Minnesota’s medical marijuana law was first passed in 2014, enacted in 2015, and revised to include post-traumatic stress disorder (PTSD) in 2016. Still a work in progress, officials within the Minnesota Department of Health (MDH) will debate the expansion of the state’s medical cannabis program today – Tuesday, Oct. 10 – at the State Office Building in St. Paul Minnesota at 1 p.m.
Autism, nausea, dementia, Parkinson’s disease, peripheral neuropathy, and a host of other medical conditions will be considered as qualifying ailments by the MDH at today’s meeting.
Minnesota’s Active Cannabis Patients by Condition
One of the more tightly regulated medical marijuana programs in the country, Minnesota’s current list of qualifying illnesses is limited to these 11 conditions:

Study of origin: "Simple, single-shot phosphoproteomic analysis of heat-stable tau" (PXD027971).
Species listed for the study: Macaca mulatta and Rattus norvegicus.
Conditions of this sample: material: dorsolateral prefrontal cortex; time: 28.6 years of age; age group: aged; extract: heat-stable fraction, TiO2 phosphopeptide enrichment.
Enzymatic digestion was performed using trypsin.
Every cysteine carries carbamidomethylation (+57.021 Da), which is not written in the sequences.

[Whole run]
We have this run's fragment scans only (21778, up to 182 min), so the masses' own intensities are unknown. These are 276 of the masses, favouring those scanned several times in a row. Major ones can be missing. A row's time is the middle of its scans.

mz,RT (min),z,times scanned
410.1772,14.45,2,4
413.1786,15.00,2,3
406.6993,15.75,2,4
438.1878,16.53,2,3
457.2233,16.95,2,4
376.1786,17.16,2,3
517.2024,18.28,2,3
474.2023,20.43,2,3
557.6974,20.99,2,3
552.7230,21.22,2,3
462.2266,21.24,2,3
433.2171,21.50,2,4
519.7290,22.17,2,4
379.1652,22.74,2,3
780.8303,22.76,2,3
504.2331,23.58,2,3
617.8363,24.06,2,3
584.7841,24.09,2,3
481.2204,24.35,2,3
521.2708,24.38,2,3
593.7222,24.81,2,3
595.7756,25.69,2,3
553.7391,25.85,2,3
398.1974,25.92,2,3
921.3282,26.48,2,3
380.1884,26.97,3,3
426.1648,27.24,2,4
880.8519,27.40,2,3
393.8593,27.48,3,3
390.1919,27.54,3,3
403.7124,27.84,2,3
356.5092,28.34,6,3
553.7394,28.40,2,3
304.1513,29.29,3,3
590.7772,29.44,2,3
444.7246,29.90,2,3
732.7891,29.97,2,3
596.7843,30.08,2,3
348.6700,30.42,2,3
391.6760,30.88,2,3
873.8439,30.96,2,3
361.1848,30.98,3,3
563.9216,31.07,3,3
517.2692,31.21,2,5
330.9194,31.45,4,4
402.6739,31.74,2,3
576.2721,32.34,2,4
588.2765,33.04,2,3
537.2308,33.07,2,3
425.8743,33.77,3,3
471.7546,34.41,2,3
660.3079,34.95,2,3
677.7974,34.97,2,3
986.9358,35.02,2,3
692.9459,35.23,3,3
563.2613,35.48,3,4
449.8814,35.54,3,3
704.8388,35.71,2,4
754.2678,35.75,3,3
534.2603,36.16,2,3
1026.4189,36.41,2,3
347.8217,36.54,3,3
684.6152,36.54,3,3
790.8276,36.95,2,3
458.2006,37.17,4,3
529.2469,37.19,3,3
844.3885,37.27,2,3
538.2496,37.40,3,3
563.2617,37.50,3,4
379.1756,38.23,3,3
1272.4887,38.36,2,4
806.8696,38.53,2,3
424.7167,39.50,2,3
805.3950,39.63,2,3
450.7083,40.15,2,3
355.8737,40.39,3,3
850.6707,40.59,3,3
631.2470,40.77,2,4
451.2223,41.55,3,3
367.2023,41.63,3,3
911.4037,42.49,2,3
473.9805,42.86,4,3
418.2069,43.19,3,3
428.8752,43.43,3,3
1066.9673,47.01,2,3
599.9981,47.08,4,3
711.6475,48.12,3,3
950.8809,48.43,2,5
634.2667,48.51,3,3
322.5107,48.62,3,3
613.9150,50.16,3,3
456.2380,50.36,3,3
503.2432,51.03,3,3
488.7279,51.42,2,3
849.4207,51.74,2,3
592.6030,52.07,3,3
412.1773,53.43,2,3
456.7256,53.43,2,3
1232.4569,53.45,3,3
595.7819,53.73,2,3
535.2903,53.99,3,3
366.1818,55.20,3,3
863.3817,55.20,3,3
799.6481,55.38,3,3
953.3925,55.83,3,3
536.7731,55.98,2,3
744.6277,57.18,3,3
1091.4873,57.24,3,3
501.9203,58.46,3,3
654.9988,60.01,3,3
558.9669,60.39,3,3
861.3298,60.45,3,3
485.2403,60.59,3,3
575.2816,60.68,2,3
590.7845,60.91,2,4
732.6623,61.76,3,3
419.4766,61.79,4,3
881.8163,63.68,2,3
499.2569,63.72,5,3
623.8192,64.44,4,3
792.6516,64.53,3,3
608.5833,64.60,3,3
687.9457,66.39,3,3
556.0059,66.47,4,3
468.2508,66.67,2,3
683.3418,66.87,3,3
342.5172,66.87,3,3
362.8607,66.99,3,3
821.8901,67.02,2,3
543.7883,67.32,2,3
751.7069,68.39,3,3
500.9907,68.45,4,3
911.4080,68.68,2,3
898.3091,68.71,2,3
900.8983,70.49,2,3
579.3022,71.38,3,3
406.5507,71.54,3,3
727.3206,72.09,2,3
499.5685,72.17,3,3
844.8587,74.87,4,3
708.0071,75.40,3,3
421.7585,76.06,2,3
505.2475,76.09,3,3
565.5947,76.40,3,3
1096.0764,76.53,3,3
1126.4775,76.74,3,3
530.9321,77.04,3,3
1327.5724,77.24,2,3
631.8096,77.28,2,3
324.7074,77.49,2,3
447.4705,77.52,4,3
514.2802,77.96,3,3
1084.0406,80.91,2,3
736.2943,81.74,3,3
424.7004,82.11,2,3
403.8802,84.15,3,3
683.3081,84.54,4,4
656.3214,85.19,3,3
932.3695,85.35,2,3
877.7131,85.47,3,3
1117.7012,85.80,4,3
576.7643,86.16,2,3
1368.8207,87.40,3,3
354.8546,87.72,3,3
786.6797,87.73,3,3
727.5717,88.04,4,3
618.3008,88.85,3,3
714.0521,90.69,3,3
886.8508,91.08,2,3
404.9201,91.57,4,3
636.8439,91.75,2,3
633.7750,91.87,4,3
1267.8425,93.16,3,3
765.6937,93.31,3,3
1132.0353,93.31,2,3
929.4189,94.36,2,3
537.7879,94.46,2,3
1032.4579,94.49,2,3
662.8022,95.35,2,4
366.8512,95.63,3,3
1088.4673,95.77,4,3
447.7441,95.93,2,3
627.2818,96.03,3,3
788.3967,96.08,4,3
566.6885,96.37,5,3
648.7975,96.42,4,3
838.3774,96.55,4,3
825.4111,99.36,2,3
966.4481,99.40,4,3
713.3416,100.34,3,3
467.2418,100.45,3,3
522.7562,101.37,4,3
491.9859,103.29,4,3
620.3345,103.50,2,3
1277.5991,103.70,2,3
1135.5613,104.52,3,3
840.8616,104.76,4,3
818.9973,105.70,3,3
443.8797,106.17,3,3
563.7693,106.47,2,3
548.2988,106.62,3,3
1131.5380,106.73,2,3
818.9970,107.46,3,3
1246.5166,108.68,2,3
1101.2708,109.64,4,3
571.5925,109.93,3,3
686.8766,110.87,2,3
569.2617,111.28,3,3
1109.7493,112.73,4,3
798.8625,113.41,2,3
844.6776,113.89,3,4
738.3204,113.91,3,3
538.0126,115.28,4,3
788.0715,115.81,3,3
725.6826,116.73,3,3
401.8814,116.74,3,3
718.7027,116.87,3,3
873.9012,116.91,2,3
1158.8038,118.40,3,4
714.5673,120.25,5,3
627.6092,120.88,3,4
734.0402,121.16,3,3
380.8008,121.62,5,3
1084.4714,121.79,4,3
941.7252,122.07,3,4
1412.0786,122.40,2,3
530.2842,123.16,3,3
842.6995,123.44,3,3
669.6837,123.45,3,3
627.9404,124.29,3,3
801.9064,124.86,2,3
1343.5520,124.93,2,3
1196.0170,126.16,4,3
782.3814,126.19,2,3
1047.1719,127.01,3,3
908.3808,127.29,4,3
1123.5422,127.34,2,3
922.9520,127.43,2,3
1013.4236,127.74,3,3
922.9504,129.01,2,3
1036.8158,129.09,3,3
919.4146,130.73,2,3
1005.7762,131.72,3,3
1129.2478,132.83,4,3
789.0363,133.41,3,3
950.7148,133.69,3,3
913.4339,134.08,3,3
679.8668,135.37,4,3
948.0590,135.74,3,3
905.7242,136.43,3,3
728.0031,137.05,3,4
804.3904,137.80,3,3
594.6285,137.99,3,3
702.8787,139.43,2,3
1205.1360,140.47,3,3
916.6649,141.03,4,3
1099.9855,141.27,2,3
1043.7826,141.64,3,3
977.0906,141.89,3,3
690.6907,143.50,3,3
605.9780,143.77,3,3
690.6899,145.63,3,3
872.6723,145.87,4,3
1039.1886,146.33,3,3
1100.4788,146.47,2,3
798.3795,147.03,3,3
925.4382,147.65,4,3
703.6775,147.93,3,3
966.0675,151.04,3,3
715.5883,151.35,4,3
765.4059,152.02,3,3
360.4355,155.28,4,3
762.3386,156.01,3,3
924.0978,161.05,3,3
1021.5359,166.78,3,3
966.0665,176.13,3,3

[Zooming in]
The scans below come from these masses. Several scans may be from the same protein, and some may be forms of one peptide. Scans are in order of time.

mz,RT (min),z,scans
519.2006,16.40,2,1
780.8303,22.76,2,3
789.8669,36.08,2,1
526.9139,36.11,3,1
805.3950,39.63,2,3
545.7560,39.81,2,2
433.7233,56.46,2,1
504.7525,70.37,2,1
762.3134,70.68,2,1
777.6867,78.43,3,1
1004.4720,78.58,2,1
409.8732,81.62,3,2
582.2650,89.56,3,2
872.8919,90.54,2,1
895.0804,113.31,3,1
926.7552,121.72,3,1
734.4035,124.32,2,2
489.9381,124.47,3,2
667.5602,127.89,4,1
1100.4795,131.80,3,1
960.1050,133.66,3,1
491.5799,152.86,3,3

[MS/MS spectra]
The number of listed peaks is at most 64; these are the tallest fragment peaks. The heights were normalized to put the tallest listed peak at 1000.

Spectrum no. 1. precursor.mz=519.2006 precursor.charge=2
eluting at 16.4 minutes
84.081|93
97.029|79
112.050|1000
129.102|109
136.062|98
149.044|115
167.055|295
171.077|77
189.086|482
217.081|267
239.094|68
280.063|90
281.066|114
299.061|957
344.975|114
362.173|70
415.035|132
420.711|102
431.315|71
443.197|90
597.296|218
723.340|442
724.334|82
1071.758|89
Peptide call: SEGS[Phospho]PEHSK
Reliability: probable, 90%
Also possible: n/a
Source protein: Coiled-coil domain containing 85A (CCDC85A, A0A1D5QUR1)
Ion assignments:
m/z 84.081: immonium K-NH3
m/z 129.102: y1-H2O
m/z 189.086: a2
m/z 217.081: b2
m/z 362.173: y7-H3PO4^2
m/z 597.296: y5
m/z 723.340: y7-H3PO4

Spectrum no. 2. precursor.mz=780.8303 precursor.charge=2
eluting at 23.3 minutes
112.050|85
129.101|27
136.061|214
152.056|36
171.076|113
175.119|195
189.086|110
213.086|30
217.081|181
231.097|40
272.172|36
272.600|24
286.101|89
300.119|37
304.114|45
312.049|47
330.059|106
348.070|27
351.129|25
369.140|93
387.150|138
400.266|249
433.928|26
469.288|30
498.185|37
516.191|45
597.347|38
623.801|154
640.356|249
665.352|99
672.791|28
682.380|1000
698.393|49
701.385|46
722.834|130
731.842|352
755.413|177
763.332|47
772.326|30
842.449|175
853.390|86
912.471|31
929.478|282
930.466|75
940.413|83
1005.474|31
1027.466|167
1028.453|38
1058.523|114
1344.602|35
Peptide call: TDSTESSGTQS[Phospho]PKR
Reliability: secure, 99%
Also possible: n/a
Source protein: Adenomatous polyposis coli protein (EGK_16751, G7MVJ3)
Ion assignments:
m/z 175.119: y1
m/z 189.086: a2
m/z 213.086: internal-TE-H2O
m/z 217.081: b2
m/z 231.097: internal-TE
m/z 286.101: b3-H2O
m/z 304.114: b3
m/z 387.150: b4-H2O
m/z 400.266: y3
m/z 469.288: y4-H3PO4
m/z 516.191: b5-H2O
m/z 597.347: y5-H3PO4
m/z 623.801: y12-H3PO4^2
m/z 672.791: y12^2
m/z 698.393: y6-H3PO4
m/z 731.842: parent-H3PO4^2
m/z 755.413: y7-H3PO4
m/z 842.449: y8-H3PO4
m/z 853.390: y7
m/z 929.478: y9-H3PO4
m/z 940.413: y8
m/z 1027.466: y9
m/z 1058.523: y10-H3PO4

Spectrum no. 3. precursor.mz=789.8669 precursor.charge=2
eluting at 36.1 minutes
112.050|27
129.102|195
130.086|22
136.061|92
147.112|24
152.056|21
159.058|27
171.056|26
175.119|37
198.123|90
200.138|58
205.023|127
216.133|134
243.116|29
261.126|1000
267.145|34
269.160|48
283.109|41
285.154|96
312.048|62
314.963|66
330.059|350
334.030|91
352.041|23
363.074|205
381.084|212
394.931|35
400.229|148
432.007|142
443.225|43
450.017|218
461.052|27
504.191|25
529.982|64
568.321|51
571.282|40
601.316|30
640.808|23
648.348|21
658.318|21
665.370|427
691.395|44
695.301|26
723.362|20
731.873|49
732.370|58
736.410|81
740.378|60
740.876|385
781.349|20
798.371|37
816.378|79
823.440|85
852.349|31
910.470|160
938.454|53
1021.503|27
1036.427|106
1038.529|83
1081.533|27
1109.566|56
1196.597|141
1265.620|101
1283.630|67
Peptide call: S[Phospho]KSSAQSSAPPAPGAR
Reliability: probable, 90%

- Cancer/wasting syndrome
- Tourette Syndrome
- ALS (Amyotrophic Lateral Sclerosis)
- Multiple Sclerosis, muscle spasms
- Crohn’s disease/inflammatory bowels
- Terminal Illness – life expectancy of less than one year
- Intractable pain
- Post-Traumatic Stress Disorder
Minnesota’s Medical Cannabis Patient Base Grows
Minnesota’s newly proposed expansion of qualifying conditions is anticipated to help cultivate a larger patient base for the state’s anemic program. According to the MDH, “as of September 28, 2017, there were 7,022 patients actively enrolled in the patient registry, an increase of 4,216 from the 2,806 enrolled on September 29, 2016.”
Those interested in helping add a “qualifying condition” to Minnesota’s list can petition the department of health on an annual basis – between June 1 and July 31. During that window of opportunity, the MDH accepts petitions for inclusion from the public.